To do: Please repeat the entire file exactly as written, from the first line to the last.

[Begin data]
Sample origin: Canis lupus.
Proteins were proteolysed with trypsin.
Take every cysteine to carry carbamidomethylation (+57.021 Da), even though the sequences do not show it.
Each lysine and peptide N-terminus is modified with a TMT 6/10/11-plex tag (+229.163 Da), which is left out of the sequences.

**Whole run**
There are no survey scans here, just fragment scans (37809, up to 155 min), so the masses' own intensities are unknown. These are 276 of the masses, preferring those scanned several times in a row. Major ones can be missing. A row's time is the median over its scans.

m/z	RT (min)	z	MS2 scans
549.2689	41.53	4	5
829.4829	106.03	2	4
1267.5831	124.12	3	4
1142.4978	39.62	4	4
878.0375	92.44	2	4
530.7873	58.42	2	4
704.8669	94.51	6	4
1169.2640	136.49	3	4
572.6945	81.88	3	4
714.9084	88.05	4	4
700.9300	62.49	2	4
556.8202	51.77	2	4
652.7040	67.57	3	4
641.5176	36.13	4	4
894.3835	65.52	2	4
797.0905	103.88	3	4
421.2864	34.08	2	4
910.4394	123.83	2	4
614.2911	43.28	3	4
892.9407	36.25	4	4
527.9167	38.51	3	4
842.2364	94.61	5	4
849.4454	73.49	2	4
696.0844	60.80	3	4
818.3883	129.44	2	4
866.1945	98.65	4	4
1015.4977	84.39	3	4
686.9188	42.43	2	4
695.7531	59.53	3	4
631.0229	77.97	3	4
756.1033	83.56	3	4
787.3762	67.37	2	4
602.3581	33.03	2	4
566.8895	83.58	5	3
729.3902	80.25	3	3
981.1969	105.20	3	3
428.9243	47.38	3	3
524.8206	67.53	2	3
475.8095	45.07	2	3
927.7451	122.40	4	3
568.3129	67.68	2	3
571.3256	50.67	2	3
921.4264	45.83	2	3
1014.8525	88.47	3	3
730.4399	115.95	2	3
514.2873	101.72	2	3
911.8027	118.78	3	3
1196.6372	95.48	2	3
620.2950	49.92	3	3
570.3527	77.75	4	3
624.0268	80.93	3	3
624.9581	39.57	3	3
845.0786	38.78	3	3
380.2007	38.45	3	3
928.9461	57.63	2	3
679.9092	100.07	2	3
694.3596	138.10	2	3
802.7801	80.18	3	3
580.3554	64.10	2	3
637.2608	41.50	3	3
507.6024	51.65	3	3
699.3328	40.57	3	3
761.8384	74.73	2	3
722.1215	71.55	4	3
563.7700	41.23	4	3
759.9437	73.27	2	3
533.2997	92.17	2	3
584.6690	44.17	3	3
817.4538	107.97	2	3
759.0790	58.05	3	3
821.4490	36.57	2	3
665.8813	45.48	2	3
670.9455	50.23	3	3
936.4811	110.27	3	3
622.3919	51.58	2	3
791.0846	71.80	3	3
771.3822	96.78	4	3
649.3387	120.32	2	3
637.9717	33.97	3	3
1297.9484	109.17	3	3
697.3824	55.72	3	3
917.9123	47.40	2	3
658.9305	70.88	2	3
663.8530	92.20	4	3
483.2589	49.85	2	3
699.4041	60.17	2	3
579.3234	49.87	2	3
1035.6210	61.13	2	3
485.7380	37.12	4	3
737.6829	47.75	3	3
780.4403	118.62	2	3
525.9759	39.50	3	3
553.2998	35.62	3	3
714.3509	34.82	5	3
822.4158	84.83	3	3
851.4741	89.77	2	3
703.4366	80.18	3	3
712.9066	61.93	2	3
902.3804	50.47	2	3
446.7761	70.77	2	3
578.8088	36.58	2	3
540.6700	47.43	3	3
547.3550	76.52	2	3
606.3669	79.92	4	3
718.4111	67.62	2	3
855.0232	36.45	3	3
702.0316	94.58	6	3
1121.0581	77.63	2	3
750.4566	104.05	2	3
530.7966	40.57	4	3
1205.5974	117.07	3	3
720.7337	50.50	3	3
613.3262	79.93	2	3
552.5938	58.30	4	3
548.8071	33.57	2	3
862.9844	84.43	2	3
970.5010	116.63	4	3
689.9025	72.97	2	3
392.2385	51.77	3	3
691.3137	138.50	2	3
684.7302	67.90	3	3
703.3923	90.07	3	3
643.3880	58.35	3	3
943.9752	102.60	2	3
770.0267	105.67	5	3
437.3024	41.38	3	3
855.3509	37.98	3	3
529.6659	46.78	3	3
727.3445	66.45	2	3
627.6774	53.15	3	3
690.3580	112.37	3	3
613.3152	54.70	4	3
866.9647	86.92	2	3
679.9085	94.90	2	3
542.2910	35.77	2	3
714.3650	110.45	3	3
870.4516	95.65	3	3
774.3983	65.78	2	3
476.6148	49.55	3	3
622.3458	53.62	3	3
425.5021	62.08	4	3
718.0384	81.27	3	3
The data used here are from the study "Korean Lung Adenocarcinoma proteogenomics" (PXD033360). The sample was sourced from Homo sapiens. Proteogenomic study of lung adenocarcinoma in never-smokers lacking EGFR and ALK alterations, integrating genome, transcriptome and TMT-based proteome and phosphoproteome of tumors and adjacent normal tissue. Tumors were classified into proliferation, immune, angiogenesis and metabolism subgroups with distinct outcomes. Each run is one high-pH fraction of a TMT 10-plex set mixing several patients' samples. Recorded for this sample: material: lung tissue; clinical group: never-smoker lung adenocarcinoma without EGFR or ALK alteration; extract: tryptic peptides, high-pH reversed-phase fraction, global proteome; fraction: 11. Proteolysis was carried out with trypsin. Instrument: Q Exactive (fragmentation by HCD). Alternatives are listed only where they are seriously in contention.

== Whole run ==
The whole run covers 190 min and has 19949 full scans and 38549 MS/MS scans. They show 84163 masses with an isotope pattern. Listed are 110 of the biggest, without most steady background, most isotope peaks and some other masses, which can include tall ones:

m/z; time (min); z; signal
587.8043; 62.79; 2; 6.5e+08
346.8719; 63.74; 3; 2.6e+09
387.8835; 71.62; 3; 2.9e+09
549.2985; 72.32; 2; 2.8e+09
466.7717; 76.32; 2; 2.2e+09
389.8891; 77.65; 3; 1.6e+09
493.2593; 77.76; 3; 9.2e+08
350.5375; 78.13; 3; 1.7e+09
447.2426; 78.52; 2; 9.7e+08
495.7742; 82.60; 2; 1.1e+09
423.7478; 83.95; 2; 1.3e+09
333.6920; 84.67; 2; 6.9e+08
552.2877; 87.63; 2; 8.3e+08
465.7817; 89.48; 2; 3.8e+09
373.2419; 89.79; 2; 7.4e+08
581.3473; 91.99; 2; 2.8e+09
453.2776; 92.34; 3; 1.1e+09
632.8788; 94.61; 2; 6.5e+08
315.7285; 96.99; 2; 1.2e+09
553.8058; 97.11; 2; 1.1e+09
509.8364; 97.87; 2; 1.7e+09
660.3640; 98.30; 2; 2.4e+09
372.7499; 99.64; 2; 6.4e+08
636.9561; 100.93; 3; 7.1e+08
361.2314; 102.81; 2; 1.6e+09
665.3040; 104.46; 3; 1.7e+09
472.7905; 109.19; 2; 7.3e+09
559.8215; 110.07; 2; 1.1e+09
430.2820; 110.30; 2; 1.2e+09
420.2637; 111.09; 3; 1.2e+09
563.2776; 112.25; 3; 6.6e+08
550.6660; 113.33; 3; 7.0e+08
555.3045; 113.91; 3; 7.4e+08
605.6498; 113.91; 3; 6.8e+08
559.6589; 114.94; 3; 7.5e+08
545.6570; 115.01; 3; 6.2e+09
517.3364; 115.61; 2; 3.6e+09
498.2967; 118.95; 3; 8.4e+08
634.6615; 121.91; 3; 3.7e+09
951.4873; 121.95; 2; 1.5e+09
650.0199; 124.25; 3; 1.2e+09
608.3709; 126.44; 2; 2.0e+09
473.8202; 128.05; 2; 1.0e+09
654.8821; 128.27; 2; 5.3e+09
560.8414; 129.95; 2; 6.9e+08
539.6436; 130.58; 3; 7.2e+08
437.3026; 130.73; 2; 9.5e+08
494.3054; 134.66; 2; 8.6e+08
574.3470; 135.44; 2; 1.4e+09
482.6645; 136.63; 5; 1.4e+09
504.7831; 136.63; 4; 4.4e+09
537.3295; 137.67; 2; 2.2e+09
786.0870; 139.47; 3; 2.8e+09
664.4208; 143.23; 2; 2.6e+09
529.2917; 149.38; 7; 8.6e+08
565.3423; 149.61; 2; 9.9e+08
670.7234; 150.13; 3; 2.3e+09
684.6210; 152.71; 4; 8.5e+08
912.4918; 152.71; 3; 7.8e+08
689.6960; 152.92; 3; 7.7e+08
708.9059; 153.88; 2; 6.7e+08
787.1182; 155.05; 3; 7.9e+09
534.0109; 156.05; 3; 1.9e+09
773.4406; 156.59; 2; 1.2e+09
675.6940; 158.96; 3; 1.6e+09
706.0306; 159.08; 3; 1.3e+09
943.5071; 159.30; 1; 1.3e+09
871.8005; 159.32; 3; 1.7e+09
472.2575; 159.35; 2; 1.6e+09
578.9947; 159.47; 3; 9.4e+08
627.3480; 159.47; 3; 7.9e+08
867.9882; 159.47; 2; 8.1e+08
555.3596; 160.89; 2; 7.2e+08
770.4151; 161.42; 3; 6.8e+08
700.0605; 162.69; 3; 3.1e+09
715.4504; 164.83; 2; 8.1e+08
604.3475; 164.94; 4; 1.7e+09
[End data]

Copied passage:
Sample origin: Canis lupus.
Proteins were proteolysed with trypsin.
Take every cysteine to carry carbamidomethylation (+57.021 Da), even though the sequences do not show it.
Each lysine and peptide N-terminus is modified with a TMT 6/10/11-plex tag (+229.163 Da), which is left out of the sequences.

**Whole run**
There are no survey scans here, just fragment scans (37809, up to 155 min), so the masses' own intensities are unknown. These are 276 of the masses, preferring those scanned several times in a row. Major ones can be missing. A row's time is the median over its scans.

m/z	RT (min)	z	MS2 scans
549.2689	41.53	4	5
829.4829	106.03	2	4
1267.5831	124.12	3	4
1142.4978	39.62	4	4
878.0375	92.44	2	4
530.7873	58.42	2	4
704.8669	94.51	6	4
1169.2640	136.49	3	4
572.6945	81.88	3	4
714.9084	88.05	4	4
700.9300	62.49	2	4
556.8202	51.77	2	4
652.7040	67.57	3	4
641.5176	36.13	4	4
894.3835	65.52	2	4
797.0905	103.88	3	4
421.2864	34.08	2	4
910.4394	123.83	2	4
614.2911	43.28	3	4
892.9407	36.25	4	4
527.9167	38.51	3	4
842.2364	94.61	5	4
849.4454	73.49	2	4
696.0844	60.80	3	4
818.3883	129.44	2	4
866.1945	98.65	4	4
1015.4977	84.39	3	4
686.9188	42.43	2	4
695.7531	59.53	3	4
631.0229	77.97	3	4
756.1033	83.56	3	4
787.3762	67.37	2	4
602.3581	33.03	2	4
566.8895	83.58	5	3
729.3902	80.25	3	3
981.1969	105.20	3	3
428.9243	47.38	3	3
524.8206	67.53	2	3
475.8095	45.07	2	3
927.7451	122.40	4	3
568.3129	67.68	2	3
571.3256	50.67	2	3
921.4264	45.83	2	3
1014.8525	88.47	3	3
730.4399	115.95	2	3
514.2873	101.72	2	3
911.8027	118.78	3	3
1196.6372	95.48	2	3
620.2950	49.92	3	3
570.3527	77.75	4	3
624.0268	80.93	3	3
624.9581	39.57	3	3
845.0786	38.78	3	3
380.2007	38.45	3	3
928.9461	57.63	2	3
679.9092	100.07	2	3
694.3596	138.10	2	3
802.7801	80.18	3	3
580.3554	64.10	2	3
637.2608	41.50	3	3
507.6024	51.65	3	3
699.3328	40.57	3	3
761.8384	74.73	2	3
722.1215	71.55	4	3
563.7700	41.23	4	3
759.9437	73.27	2	3
533.2997	92.17	2	3
584.6690	44.17	3	3
817.4538	107.97	2	3
759.0790	58.05	3	3
821.4490	36.57	2	3
665.8813	45.48	2	3
670.9455	50.23	3	3
936.4811	110.27	3	3
622.3919	51.58	2	3
791.0846	71.80	3	3
771.3822	96.78	4	3
649.3387	120.32	2	3
637.9717	33.97	3	3
1297.9484	109.17	3	3
697.3824	55.72	3	3
917.9123	47.40	2	3
658.9305	70.88	2	3
663.8530	92.20	4	3
483.2589	49.85	2	3
699.4041	60.17	2	3
579.3234	49.87	2	3
1035.6210	61.13	2	3
485.7380	37.12	4	3
737.6829	47.75	3	3
780.4403	118.62	2	3
525.9759	39.50	3	3
553.2998	35.62	3	3
714.3509	34.82	5	3
822.4158	84.83	3	3
851.4741	89.77	2	3
703.4366	80.18	3	3
712.9066	61.93	2	3
902.3804	50.47	2	3
446.7761	70.77	2	3
578.8088	36.58	2	3
540.6700	47.43	3	3
547.3550	76.52	2	3
606.3669	79.92	4	3
718.4111	67.62	2	3
855.0232	36.45	3	3
702.0316	94.58	6	3
1121.0581	77.63	2	3
750.4566	104.05	2	3
530.7966	40.57	4	3
1205.5974	117.07	3	3
720.7337	50.50	3	3
613.3262	79.93	2	3
552.5938	58.30	4	3
548.8071	33.57	2	3
862.9844	84.43	2	3
970.5010	116.63	4	3
689.9025	72.97	2	3
392.2385	51.77	3	3
691.3137	138.50	2	3
684.7302	67.90	3	3
703.3923	90.07	3	3
643.3880	58.35	3	3
943.9752	102.60	2	3
770.0267	105.67	5	3
437.3024	41.38	3	3
855.3509	37.98	3	3
529.6659	46.78	3	3
727.3445	66.45	2	3
627.6774	53.15	3	3
690.3580	112.37	3	3
613.3152	54.70	4	3
866.9647	86.92	2	3
679.9085	94.90	2	3
542.2910	35.77	2	3
714.3650	110.45	3	3
870.4516	95.65	3	3
774.3983	65.78	2	3
476.6148	49.55	3	3
622.3458	53.62	3	3
425.5021	62.08	4	3
718.0384	81.27	3	3
The data used here are from the study "Korean Lung Adenocarcinoma proteogenomics" (PXD033360). The sample was sourced from Homo sapiens. Proteogenomic study of lung adenocarcinoma in never-smokers lacking EGFR and ALK alterations, integrating genome, transcriptome and TMT-based proteome and phosphoproteome of tumors and adjacent normal tissue. Tumors were classified into proliferation, immune, angiogenesis and metabolism subgroups with distinct outcomes. Each run is one high-pH fraction of a TMT 10-plex set mixing several patients' samples. Recorded for this sample: material: lung tissue; clinical group: never-smoker lung adenocarcinoma without EGFR or ALK alteration; extract: tryptic peptides, high-pH reversed-phase fraction, global proteome; fraction: 11. Proteolysis was carried out with trypsin. Instrument: Q Exactive (fragmentation by HCD). Alternatives are listed only where they are seriously in contention.

== Whole run ==
The whole run covers 190 min and has 19949 full scans and 38549 MS/MS scans. They show 84163 masses with an isotope pattern. Listed are 110 of the biggest, without most steady background, most isotope peaks and some other masses, which can include tall ones:

m/z; time (min); z; signal
587.8043; 62.79; 2; 6.5e+08
346.8719; 63.74; 3; 2.6e+09
387.8835; 71.62; 3; 2.9e+09
549.2985; 72.32; 2; 2.8e+09
466.7717; 76.32; 2; 2.2e+09
389.8891; 77.65; 3; 1.6e+09
493.2593; 77.76; 3; 9.2e+08
350.5375; 78.13; 3; 1.7e+09
447.2426; 78.52; 2; 9.7e+08
495.7742; 82.60; 2; 1.1e+09
423.7478; 83.95; 2; 1.3e+09
333.6920; 84.67; 2; 6.9e+08
552.2877; 87.63; 2; 8.3e+08
465.7817; 89.48; 2; 3.8e+09
373.2419; 89.79; 2; 7.4e+08
581.3473; 91.99; 2; 2.8e+09
453.2776; 92.34; 3; 1.1e+09
632.8788; 94.61; 2; 6.5e+08
315.7285; 96.99; 2; 1.2e+09
553.8058; 97.11; 2; 1.1e+09
509.8364; 97.87; 2; 1.7e+09
660.3640; 98.30; 2; 2.4e+09
372.7499; 99.64; 2; 6.4e+08
636.9561; 100.93; 3; 7.1e+08
361.2314; 102.81; 2; 1.6e+09
665.3040; 104.46; 3; 1.7e+09
472.7905; 109.19; 2; 7.3e+09
559.8215; 110.07; 2; 1.1e+09
430.2820; 110.30; 2; 1.2e+09
420.2637; 111.09; 3; 1.2e+09
563.2776; 112.25; 3; 6.6e+08
550.6660; 113.33; 3; 7.0e+08
555.3045; 113.91; 3; 7.4e+08
605.6498; 113.91; 3; 6.8e+08
559.6589; 114.94; 3; 7.5e+08
545.6570; 115.01; 3; 6.2e+09
517.3364; 115.61; 2; 3.6e+09
498.2967; 118.95; 3; 8.4e+08
634.6615; 121.91; 3; 3.7e+09
951.4873; 121.95; 2; 1.5e+09
650.0199; 124.25; 3; 1.2e+09
608.3709; 126.44; 2; 2.0e+09
473.8202; 128.05; 2; 1.0e+09
654.8821; 128.27; 2; 5.3e+09
560.8414; 129.95; 2; 6.9e+08
539.6436; 130.58; 3; 7.2e+08
437.3026; 130.73; 2; 9.5e+08
494.3054; 134.66; 2; 8.6e+08
574.3470; 135.44; 2; 1.4e+09
482.6645; 136.63; 5; 1.4e+09
504.7831; 136.63; 4; 4.4e+09
537.3295; 137.67; 2; 2.2e+09
786.0870; 139.47; 3; 2.8e+09
664.4208; 143.23; 2; 2.6e+09
529.2917; 149.38; 7; 8.6e+08
565.3423; 149.61; 2; 9.9e+08
670.7234; 150.13; 3; 2.3e+09
684.6210; 152.71; 4; 8.5e+08
912.4918; 152.71; 3; 7.8e+08
689.6960; 152.92; 3; 7.7e+08
708.9059; 153.88; 2; 6.7e+08
787.1182; 155.05; 3; 7.9e+09
534.0109; 156.05; 3; 1.9e+09
773.4406; 156.59; 2; 1.2e+09
675.6940; 158.96; 3; 1.6e+09
706.0306; 159.08; 3; 1.3e+09
943.5071; 159.30; 1; 1.3e+09
871.8005; 159.32; 3; 1.7e+09
472.2575; 159.35; 2; 1.6e+09
578.9947; 159.47; 3; 9.4e+08
627.3480; 159.47; 3; 7.9e+08
867.9882; 159.47; 2; 8.1e+08
555.3596; 160.89; 2; 7.2e+08
770.4151; 161.42; 3; 6.8e+08
700.0605; 162.69; 3; 3.1e+09
715.4504; 164.83; 2; 8.1e+08
604.3475; 164.94; 4; 1.7e+09